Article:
Sport England: Women playing sport reaches all-time high, figures show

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This Girl Can: New campaign urges more women to get active

The number of women playing sport regularly in England has reached an all-time high of 7.21 million, research published by Sport England shows.

The Active People Survey found the number of participants has increased by 250,000 since the organisation launched its This Girl Can campaign in 2014.

The difference between the number of men and women playing sport has narrowed to 1.55 million.

Overall, there were 229,400 more people playing regular sport than last year.

That increased the total number of over-16s playing sport in the 12 months up to 30 September 2016 to 15.97 million.

The figure is 1.88 million higher than that of 2005, when London won the right to host the 2012 Olympic and Paralympic Games.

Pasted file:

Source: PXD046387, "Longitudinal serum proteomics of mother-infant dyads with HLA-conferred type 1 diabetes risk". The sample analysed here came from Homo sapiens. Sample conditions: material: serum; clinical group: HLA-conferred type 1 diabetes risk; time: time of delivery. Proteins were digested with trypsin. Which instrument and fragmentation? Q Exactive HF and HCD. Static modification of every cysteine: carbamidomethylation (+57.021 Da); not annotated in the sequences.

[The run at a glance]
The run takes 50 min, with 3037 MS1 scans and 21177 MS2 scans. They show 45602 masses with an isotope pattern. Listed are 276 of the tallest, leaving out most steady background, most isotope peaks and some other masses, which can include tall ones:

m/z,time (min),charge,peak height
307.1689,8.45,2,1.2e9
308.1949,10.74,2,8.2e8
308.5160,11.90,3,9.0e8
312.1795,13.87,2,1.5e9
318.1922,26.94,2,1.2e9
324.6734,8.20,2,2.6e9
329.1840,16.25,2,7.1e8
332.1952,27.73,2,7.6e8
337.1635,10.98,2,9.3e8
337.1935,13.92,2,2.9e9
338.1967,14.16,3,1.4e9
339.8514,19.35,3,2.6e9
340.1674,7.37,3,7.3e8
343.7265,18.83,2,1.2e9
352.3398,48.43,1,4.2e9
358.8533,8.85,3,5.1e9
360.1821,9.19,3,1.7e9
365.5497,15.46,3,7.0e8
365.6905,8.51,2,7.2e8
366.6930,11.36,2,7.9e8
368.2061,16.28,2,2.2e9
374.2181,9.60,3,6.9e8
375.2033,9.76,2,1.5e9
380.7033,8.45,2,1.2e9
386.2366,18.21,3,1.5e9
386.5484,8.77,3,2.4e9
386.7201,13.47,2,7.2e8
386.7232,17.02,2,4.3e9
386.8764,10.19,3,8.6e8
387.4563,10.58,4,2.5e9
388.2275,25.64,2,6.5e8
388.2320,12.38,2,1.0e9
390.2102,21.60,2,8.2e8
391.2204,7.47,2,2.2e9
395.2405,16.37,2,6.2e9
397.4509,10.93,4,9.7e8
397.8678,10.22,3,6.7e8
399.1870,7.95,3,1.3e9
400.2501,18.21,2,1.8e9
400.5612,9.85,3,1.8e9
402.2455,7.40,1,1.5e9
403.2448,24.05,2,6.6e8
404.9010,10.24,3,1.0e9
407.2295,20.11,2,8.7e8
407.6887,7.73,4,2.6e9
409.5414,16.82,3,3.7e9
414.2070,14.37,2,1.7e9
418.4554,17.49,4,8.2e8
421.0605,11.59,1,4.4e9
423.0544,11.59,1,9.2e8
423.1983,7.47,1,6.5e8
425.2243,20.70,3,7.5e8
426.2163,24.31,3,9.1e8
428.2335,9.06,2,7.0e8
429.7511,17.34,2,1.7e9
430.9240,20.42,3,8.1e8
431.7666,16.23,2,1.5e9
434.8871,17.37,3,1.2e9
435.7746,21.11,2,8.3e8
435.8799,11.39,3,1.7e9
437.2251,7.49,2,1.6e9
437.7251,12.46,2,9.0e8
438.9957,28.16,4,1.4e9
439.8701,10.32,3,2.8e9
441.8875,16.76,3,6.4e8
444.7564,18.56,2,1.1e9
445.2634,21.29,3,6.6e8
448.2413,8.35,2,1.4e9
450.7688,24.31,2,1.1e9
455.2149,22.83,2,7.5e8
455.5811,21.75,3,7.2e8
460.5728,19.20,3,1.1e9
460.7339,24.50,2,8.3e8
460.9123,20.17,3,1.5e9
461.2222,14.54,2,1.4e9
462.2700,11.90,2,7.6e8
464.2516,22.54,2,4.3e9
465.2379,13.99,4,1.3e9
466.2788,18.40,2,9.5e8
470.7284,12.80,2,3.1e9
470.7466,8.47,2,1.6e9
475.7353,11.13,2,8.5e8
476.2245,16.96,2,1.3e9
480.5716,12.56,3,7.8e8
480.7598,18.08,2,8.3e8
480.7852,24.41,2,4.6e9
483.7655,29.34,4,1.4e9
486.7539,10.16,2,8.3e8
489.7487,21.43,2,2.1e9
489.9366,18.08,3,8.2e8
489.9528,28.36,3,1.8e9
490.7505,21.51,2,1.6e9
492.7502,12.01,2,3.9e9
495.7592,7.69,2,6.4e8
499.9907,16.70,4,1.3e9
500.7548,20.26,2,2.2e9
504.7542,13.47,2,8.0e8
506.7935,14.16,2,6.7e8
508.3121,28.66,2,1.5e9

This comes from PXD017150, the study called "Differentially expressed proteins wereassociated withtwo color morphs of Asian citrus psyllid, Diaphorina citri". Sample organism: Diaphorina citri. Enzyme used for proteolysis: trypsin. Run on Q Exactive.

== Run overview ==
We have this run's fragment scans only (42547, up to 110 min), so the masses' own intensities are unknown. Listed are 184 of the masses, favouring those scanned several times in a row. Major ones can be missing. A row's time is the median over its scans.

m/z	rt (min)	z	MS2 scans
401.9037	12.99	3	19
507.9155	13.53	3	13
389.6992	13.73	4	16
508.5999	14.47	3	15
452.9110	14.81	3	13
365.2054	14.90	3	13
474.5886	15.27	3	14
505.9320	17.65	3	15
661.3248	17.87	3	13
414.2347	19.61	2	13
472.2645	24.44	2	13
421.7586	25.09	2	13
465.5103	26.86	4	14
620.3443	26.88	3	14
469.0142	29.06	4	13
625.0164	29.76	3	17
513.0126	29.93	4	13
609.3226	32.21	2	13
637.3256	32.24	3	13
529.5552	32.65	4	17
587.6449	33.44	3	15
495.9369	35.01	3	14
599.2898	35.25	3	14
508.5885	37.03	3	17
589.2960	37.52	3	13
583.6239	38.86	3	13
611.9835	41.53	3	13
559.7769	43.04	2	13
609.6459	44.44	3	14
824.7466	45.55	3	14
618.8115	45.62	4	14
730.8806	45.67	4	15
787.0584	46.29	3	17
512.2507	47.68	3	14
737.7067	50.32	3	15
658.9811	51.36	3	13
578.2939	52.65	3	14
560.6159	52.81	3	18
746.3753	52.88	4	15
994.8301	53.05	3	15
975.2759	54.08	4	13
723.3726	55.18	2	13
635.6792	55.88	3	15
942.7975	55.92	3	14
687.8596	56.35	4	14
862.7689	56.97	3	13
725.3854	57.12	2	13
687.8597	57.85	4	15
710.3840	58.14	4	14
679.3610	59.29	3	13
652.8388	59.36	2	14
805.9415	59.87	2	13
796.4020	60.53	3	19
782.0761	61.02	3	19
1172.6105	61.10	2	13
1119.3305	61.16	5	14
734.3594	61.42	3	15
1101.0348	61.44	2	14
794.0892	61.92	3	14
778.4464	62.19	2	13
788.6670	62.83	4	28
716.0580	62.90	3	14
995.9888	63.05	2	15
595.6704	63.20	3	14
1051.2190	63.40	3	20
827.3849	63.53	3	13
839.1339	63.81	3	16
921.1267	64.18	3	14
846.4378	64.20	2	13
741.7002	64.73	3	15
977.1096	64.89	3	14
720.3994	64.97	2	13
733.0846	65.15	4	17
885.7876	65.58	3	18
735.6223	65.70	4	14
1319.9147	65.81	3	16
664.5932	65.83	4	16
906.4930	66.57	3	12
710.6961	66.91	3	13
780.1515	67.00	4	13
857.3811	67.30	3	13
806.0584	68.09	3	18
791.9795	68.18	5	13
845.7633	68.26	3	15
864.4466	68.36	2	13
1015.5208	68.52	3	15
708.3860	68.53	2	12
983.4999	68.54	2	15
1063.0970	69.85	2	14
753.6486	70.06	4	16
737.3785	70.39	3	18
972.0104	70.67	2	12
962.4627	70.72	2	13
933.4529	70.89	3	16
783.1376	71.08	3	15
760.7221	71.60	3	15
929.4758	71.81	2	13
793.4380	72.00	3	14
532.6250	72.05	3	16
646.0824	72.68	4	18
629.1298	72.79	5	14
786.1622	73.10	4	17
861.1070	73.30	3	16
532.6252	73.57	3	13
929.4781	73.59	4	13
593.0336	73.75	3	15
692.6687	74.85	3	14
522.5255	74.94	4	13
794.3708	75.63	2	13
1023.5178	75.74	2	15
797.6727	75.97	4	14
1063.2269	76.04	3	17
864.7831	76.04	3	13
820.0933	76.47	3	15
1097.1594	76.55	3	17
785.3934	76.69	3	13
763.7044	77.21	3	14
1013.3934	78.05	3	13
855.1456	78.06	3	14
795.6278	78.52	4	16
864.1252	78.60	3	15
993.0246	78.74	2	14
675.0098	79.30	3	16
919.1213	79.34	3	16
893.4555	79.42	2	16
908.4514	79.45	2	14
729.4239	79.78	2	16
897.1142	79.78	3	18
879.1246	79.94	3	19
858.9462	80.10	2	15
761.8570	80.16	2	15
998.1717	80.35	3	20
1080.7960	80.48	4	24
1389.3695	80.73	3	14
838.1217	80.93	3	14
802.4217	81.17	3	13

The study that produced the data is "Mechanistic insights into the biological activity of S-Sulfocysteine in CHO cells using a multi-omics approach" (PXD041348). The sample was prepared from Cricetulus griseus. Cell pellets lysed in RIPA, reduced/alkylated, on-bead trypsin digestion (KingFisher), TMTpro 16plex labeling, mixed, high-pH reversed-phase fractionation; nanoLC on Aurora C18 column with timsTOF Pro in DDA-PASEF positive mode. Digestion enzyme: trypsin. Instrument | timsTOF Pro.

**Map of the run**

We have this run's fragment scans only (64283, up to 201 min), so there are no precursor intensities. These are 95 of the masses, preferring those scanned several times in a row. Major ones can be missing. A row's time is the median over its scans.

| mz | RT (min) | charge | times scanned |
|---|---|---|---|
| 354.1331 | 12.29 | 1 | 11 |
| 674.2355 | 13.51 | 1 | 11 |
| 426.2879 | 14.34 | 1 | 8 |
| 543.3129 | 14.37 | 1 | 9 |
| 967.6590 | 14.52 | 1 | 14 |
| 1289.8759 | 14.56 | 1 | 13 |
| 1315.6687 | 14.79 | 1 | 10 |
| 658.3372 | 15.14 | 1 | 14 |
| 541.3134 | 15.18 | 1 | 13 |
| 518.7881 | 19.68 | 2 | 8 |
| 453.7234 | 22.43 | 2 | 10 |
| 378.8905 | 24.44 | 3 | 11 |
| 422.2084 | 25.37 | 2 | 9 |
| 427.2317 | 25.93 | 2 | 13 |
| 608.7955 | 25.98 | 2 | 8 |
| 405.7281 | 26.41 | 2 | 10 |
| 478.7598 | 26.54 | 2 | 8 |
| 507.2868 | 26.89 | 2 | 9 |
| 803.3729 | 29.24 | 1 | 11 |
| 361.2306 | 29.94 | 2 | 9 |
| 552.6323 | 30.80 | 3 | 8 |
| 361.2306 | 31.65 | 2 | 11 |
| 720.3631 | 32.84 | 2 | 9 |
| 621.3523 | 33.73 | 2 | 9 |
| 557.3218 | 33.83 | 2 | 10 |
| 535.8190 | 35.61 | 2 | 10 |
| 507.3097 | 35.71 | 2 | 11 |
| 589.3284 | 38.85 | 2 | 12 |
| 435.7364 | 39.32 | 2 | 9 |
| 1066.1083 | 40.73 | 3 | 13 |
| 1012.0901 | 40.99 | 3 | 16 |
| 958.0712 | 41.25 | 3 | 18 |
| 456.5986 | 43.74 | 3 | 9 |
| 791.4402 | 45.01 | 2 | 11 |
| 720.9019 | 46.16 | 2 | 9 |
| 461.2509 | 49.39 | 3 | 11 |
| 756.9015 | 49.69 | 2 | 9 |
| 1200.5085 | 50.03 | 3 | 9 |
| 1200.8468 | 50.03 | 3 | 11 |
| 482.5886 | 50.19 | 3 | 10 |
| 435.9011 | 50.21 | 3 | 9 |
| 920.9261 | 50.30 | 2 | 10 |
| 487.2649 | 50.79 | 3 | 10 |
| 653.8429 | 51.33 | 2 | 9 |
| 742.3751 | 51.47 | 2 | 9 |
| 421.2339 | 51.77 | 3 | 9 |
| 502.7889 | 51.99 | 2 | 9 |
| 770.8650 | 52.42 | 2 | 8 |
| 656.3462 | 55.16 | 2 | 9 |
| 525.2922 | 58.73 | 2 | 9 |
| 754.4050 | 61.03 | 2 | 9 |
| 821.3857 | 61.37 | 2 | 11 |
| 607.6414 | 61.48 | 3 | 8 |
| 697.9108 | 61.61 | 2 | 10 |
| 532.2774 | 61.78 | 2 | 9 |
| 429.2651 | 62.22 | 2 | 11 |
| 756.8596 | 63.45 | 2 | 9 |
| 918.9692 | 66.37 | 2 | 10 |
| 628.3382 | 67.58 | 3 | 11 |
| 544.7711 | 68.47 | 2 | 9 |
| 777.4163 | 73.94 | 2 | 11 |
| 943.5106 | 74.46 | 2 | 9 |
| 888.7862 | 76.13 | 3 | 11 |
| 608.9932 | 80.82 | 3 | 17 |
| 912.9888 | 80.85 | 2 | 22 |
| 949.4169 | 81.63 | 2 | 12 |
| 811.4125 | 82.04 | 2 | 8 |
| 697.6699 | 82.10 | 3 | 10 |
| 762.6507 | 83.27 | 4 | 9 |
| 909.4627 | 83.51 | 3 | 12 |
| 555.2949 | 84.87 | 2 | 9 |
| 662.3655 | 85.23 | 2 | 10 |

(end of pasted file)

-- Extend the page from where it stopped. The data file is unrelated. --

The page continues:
Sport England chief executive Jennie Price said: "These figures are really encouraging, especially the substantial increase in the number of women playing sport and being active every week.

"Our This Girl Can campaign set out to tackle the gender gap, so to reduce it significantly in just two years shows we are making a difference."

Sport England said going to the gym remained "hugely popular" with 7.10 million going on a weekly basis, an increase of 286,400.

It added: "Exercise classes, like spinning, pilates and boxercise continue to attract large numbers of people, especially women."

Other sports to have seen a rise in participation include netball, up 25,400 to 180,200, hockey up 4,500 to 92,700 and gymnastics, up 13,400 to 65,100.

Swimming saw an increase of 11,000 following several years of decline to reach a total of 2.52m people swimming at least once a week, while participation in football rose by 29,900 to 1.84 million.

However, Sport England said there had been a decline in two sports which had grown strongly in the past: athletics and cycling.

Athletics is down 5% to 108,400, while cycling participation fell 4% to 85,200.

It said both sports "remain popular with people in midlife", but were struggling to attract people under the age of 25.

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